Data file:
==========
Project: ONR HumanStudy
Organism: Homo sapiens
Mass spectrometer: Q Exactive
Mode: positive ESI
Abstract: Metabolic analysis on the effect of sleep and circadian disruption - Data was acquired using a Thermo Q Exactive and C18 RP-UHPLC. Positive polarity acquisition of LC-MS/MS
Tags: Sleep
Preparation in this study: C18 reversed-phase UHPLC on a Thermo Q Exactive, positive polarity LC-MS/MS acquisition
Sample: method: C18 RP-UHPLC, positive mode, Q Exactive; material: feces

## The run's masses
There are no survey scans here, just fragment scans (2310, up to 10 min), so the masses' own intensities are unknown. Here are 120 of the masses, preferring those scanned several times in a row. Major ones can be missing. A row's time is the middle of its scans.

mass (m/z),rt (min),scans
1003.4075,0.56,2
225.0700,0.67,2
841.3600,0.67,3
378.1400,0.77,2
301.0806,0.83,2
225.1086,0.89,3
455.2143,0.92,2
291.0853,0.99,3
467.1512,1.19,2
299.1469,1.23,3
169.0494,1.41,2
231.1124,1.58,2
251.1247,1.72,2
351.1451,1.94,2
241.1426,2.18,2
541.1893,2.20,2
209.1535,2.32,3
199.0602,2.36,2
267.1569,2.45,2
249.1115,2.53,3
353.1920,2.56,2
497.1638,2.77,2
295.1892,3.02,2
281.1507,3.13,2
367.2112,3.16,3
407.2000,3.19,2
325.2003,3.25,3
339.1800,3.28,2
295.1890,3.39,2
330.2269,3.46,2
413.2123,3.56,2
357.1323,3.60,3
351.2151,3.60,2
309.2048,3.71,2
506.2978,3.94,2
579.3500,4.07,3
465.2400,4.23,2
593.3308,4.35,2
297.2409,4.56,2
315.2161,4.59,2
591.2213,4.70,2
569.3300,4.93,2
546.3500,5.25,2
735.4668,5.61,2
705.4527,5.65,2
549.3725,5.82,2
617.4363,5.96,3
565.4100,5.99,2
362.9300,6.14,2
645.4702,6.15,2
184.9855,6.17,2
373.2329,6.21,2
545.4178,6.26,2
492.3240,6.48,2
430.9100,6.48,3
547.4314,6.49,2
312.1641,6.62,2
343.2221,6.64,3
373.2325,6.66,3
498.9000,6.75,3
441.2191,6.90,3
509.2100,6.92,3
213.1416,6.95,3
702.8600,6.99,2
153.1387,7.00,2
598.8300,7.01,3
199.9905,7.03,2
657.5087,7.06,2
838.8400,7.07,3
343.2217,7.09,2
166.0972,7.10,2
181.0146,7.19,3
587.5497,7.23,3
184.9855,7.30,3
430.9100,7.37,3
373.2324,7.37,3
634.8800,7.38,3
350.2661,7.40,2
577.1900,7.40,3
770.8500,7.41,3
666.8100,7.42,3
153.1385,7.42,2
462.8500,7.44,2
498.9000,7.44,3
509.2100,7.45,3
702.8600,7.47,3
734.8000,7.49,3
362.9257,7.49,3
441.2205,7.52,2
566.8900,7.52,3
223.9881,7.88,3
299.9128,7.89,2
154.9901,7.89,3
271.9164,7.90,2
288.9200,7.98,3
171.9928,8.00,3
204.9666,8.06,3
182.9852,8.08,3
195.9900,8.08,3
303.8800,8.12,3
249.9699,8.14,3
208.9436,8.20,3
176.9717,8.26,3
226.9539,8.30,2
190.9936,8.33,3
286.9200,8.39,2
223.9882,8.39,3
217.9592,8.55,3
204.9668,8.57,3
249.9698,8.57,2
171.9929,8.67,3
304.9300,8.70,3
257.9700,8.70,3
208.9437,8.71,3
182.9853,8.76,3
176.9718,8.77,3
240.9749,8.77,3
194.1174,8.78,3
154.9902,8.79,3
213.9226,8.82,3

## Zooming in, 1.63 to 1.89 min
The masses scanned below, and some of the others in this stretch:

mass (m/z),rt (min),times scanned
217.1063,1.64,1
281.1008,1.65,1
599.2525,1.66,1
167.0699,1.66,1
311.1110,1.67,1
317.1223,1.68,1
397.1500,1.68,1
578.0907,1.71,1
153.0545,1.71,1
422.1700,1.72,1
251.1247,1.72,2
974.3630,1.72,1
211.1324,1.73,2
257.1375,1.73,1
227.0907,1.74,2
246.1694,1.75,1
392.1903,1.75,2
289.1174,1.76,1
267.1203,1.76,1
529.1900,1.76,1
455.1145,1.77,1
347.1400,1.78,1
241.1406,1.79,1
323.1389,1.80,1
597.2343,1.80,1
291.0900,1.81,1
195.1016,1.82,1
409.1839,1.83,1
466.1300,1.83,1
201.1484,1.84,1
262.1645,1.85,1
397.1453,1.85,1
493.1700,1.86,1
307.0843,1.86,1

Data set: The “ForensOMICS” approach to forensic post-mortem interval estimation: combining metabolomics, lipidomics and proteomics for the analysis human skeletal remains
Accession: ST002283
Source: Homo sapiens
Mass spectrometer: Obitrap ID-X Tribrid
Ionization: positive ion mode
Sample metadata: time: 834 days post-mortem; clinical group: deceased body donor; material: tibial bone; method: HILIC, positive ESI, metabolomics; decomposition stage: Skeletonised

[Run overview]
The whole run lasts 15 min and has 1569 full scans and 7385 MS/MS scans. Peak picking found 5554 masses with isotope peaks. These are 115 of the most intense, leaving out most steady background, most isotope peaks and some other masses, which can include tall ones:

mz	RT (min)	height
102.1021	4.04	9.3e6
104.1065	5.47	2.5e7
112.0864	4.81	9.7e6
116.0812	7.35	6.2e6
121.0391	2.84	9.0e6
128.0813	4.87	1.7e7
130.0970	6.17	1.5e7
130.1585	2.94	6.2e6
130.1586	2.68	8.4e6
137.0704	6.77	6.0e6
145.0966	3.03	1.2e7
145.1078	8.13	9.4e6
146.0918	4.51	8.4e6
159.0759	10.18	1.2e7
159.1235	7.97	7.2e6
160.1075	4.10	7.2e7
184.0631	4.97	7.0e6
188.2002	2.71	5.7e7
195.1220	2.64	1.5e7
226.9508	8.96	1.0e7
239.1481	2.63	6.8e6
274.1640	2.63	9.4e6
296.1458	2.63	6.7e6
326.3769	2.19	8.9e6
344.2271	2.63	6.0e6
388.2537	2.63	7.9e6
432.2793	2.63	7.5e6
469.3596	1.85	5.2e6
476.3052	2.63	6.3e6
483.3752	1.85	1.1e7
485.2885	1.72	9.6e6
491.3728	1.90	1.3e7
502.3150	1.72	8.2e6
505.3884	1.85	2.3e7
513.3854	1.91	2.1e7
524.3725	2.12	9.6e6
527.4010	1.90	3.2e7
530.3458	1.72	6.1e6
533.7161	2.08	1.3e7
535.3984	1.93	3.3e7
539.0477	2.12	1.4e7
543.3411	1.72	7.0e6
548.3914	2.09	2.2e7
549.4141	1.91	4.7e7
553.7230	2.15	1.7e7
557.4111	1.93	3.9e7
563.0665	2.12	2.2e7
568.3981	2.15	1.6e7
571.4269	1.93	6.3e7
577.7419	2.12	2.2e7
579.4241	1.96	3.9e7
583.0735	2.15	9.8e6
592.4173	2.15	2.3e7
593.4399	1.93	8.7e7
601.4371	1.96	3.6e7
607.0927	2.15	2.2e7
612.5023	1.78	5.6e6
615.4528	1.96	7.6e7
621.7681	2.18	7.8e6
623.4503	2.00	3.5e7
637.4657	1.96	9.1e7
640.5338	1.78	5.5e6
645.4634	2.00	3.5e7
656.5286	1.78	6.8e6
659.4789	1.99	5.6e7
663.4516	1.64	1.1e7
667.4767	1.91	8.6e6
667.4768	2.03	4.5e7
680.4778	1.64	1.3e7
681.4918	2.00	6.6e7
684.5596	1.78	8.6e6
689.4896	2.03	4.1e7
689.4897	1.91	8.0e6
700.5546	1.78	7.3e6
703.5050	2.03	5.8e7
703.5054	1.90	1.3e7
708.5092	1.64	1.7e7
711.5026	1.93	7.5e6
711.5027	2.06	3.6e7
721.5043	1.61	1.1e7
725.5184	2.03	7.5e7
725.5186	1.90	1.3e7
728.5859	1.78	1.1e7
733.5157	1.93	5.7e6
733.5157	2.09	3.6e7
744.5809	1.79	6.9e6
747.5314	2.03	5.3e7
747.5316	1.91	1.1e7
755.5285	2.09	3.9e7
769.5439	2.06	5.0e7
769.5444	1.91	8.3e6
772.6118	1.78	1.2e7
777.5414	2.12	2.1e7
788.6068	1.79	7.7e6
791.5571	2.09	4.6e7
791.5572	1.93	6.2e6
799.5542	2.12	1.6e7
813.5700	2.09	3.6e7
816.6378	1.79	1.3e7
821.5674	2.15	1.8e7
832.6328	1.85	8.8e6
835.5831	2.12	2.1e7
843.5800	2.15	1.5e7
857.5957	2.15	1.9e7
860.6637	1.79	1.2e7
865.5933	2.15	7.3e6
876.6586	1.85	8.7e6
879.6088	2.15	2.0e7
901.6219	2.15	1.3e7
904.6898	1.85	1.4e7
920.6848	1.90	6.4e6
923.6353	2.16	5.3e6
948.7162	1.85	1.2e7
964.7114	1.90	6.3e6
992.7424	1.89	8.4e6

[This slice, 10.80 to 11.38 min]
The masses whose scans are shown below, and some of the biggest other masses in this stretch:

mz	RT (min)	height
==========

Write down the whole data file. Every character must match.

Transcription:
Project: ONR HumanStudy
Organism: Homo sapiens
Mass spectrometer: Q Exactive
Mode: positive ESI
Abstract: Metabolic analysis on the effect of sleep and circadian disruption - Data was acquired using a Thermo Q Exactive and C18 RP-UHPLC. Positive polarity acquisition of LC-MS/MS
Tags: Sleep
Preparation in this study: C18 reversed-phase UHPLC on a Thermo Q Exactive, positive polarity LC-MS/MS acquisition
Sample: method: C18 RP-UHPLC, positive mode, Q Exactive; material: feces

## The run's masses
There are no survey scans here, just fragment scans (2310, up to 10 min), so the masses' own intensities are unknown. Here are 120 of the masses, preferring those scanned several times in a row. Major ones can be missing. A row's time is the middle of its scans.

mass (m/z),rt (min),scans
1003.4075,0.56,2
225.0700,0.67,2
841.3600,0.67,3
378.1400,0.77,2
301.0806,0.83,2
225.1086,0.89,3
455.2143,0.92,2
291.0853,0.99,3
467.1512,1.19,2
299.1469,1.23,3
169.0494,1.41,2
231.1124,1.58,2
251.1247,1.72,2
351.1451,1.94,2
241.1426,2.18,2
541.1893,2.20,2
209.1535,2.32,3
199.0602,2.36,2
267.1569,2.45,2
249.1115,2.53,3
353.1920,2.56,2
497.1638,2.77,2
295.1892,3.02,2
281.1507,3.13,2
367.2112,3.16,3
407.2000,3.19,2
325.2003,3.25,3
339.1800,3.28,2
295.1890,3.39,2
330.2269,3.46,2
413.2123,3.56,2
357.1323,3.60,3
351.2151,3.60,2
309.2048,3.71,2
506.2978,3.94,2
579.3500,4.07,3
465.2400,4.23,2
593.3308,4.35,2
297.2409,4.56,2
315.2161,4.59,2
591.2213,4.70,2
569.3300,4.93,2
546.3500,5.25,2
735.4668,5.61,2
705.4527,5.65,2
549.3725,5.82,2
617.4363,5.96,3
565.4100,5.99,2
362.9300,6.14,2
645.4702,6.15,2
184.9855,6.17,2
373.2329,6.21,2
545.4178,6.26,2
492.3240,6.48,2
430.9100,6.48,3
547.4314,6.49,2
312.1641,6.62,2
343.2221,6.64,3
373.2325,6.66,3
498.9000,6.75,3
441.2191,6.90,3
509.2100,6.92,3
213.1416,6.95,3
702.8600,6.99,2
153.1387,7.00,2
598.8300,7.01,3
199.9905,7.03,2
657.5087,7.06,2
838.8400,7.07,3
343.2217,7.09,2
166.0972,7.10,2
181.0146,7.19,3
587.5497,7.23,3
184.9855,7.30,3
430.9100,7.37,3
373.2324,7.37,3
634.8800,7.38,3
350.2661,7.40,2
577.1900,7.40,3
770.8500,7.41,3
666.8100,7.42,3
153.1385,7.42,2
462.8500,7.44,2
498.9000,7.44,3
509.2100,7.45,3
702.8600,7.47,3
734.8000,7.49,3
362.9257,7.49,3
441.2205,7.52,2
566.8900,7.52,3
223.9881,7.88,3
299.9128,7.89,2
154.9901,7.89,3
271.9164,7.90,2
288.9200,7.98,3
171.9928,8.00,3
204.9666,8.06,3
182.9852,8.08,3
195.9900,8.08,3
303.8800,8.12,3
249.9699,8.14,3
208.9436,8.20,3
176.9717,8.26,3
226.9539,8.30,2
190.9936,8.33,3
286.9200,8.39,2
223.9882,8.39,3
217.9592,8.55,3
204.9668,8.57,3
249.9698,8.57,2
171.9929,8.67,3
304.9300,8.70,3
257.9700,8.70,3
208.9437,8.71,3
182.9853,8.76,3
176.9718,8.77,3
240.9749,8.77,3
194.1174,8.78,3
154.9902,8.79,3
213.9226,8.82,3

## Zooming in, 1.63 to 1.89 min
The masses scanned below, and some of the others in this stretch:

mass (m/z),rt (min),times scanned
217.1063,1.64,1
281.1008,1.65,1
599.2525,1.66,1
167.0699,1.66,1
311.1110,1.67,1
317.1223,1.68,1
397.1500,1.68,1
578.0907,1.71,1
153.0545,1.71,1
422.1700,1.72,1
251.1247,1.72,2
974.3630,1.72,1
211.1324,1.73,2
257.1375,1.73,1
227.0907,1.74,2
246.1694,1.75,1
392.1903,1.75,2
289.1174,1.76,1
267.1203,1.76,1
529.1900,1.76,1
455.1145,1.77,1
347.1400,1.78,1
241.1406,1.79,1
323.1389,1.80,1
597.2343,1.80,1
291.0900,1.81,1
195.1016,1.82,1
409.1839,1.83,1
466.1300,1.83,1
201.1484,1.84,1
262.1645,1.85,1
397.1453,1.85,1
493.1700,1.86,1
307.0843,1.86,1

Data set: The “ForensOMICS” approach to forensic post-mortem interval estimation: combining metabolomics, lipidomics and proteomics for the analysis human skeletal remains
Accession: ST002283
Source: Homo sapiens
Mass spectrometer: Obitrap ID-X Tribrid
Ionization: positive ion mode
Sample metadata: time: 834 days post-mortem; clinical group: deceased body donor; material: tibial bone; method: HILIC, positive ESI, metabolomics; decomposition stage: Skeletonised

[Run overview]
The whole run lasts 15 min and has 1569 full scans and 7385 MS/MS scans. Peak picking found 5554 masses with isotope peaks. These are 115 of the most intense, leaving out most steady background, most isotope peaks and some other masses, which can include tall ones:

mz	RT (min)	height
102.1021	4.04	9.3e6
104.1065	5.47	2.5e7
112.0864	4.81	9.7e6
116.0812	7.35	6.2e6
121.0391	2.84	9.0e6
128.0813	4.87	1.7e7
130.0970	6.17	1.5e7
130.1585	2.94	6.2e6
130.1586	2.68	8.4e6
137.0704	6.77	6.0e6
145.0966	3.03	1.2e7
145.1078	8.13	9.4e6
146.0918	4.51	8.4e6
159.0759	10.18	1.2e7
159.1235	7.97	7.2e6
160.1075	4.10	7.2e7
184.0631	4.97	7.0e6
188.2002	2.71	5.7e7
195.1220	2.64	1.5e7
226.9508	8.96	1.0e7
239.1481	2.63	6.8e6
274.1640	2.63	9.4e6
296.1458	2.63	6.7e6
326.3769	2.19	8.9e6
344.2271	2.63	6.0e6
388.2537	2.63	7.9e6
432.2793	2.63	7.5e6
469.3596	1.85	5.2e6
476.3052	2.63	6.3e6
483.3752	1.85	1.1e7
485.2885	1.72	9.6e6
491.3728	1.90	1.3e7
502.3150	1.72	8.2e6
505.3884	1.85	2.3e7
513.3854	1.91	2.1e7
524.3725	2.12	9.6e6
527.4010	1.90	3.2e7
530.3458	1.72	6.1e6
533.7161	2.08	1.3e7
535.3984	1.93	3.3e7
539.0477	2.12	1.4e7
543.3411	1.72	7.0e6
548.3914	2.09	2.2e7
549.4141	1.91	4.7e7
553.7230	2.15	1.7e7
557.4111	1.93	3.9e7
563.0665	2.12	2.2e7
568.3981	2.15	1.6e7
571.4269	1.93	6.3e7
577.7419	2.12	2.2e7
579.4241	1.96	3.9e7
583.0735	2.15	9.8e6
592.4173	2.15	2.3e7
593.4399	1.93	8.7e7
601.4371	1.96	3.6e7
607.0927	2.15	2.2e7
612.5023	1.78	5.6e6
615.4528	1.96	7.6e7
621.7681	2.18	7.8e6
623.4503	2.00	3.5e7
637.4657	1.96	9.1e7
640.5338	1.78	5.5e6
645.4634	2.00	3.5e7
656.5286	1.78	6.8e6
659.4789	1.99	5.6e7
663.4516	1.64	1.1e7
667.4767	1.91	8.6e6
667.4768	2.03	4.5e7
680.4778	1.64	1.3e7
681.4918	2.00	6.6e7
684.5596	1.78	8.6e6
689.4896	2.03	4.1e7
689.4897	1.91	8.0e6
700.5546	1.78	7.3e6
703.5050	2.03	5.8e7
703.5054	1.90	1.3e7
708.5092	1.64	1.7e7
711.5026	1.93	7.5e6
711.5027	2.06	3.6e7
721.5043	1.61	1.1e7
725.5184	2.03	7.5e7
725.5186	1.90	1.3e7
728.5859	1.78	1.1e7
733.5157	1.93	5.7e6
733.5157	2.09	3.6e7
744.5809	1.79	6.9e6
747.5314	2.03	5.3e7
747.5316	1.91	1.1e7
755.5285	2.09	3.9e7
769.5439	2.06	5.0e7
769.5444	1.91	8.3e6
772.6118	1.78	1.2e7
777.5414	2.12	2.1e7
788.6068	1.79	7.7e6
791.5571	2.09	4.6e7
791.5572	1.93	6.2e6
799.5542	2.12	1.6e7
813.5700	2.09	3.6e7
816.6378	1.79	1.3e7
821.5674	2.15	1.8e7
832.6328	1.85	8.8e6
835.5831	2.12	2.1e7
843.5800	2.15	1.5e7
857.5957	2.15	1.9e7
860.6637	1.79	1.2e7
865.5933	2.15	7.3e6
876.6586	1.85	8.7e6
879.6088	2.15	2.0e7
901.6219	2.15	1.3e7
904.6898	1.85	1.4e7
920.6848	1.90	6.4e6
923.6353	2.16	5.3e6
948.7162	1.85	1.2e7
964.7114	1.90	6.3e6
992.7424	1.89	8.4e6

[This slice, 10.80 to 11.38 min]
The masses whose scans are shown below, and some of the biggest other masses in this stretch:

mz	RT (min)	height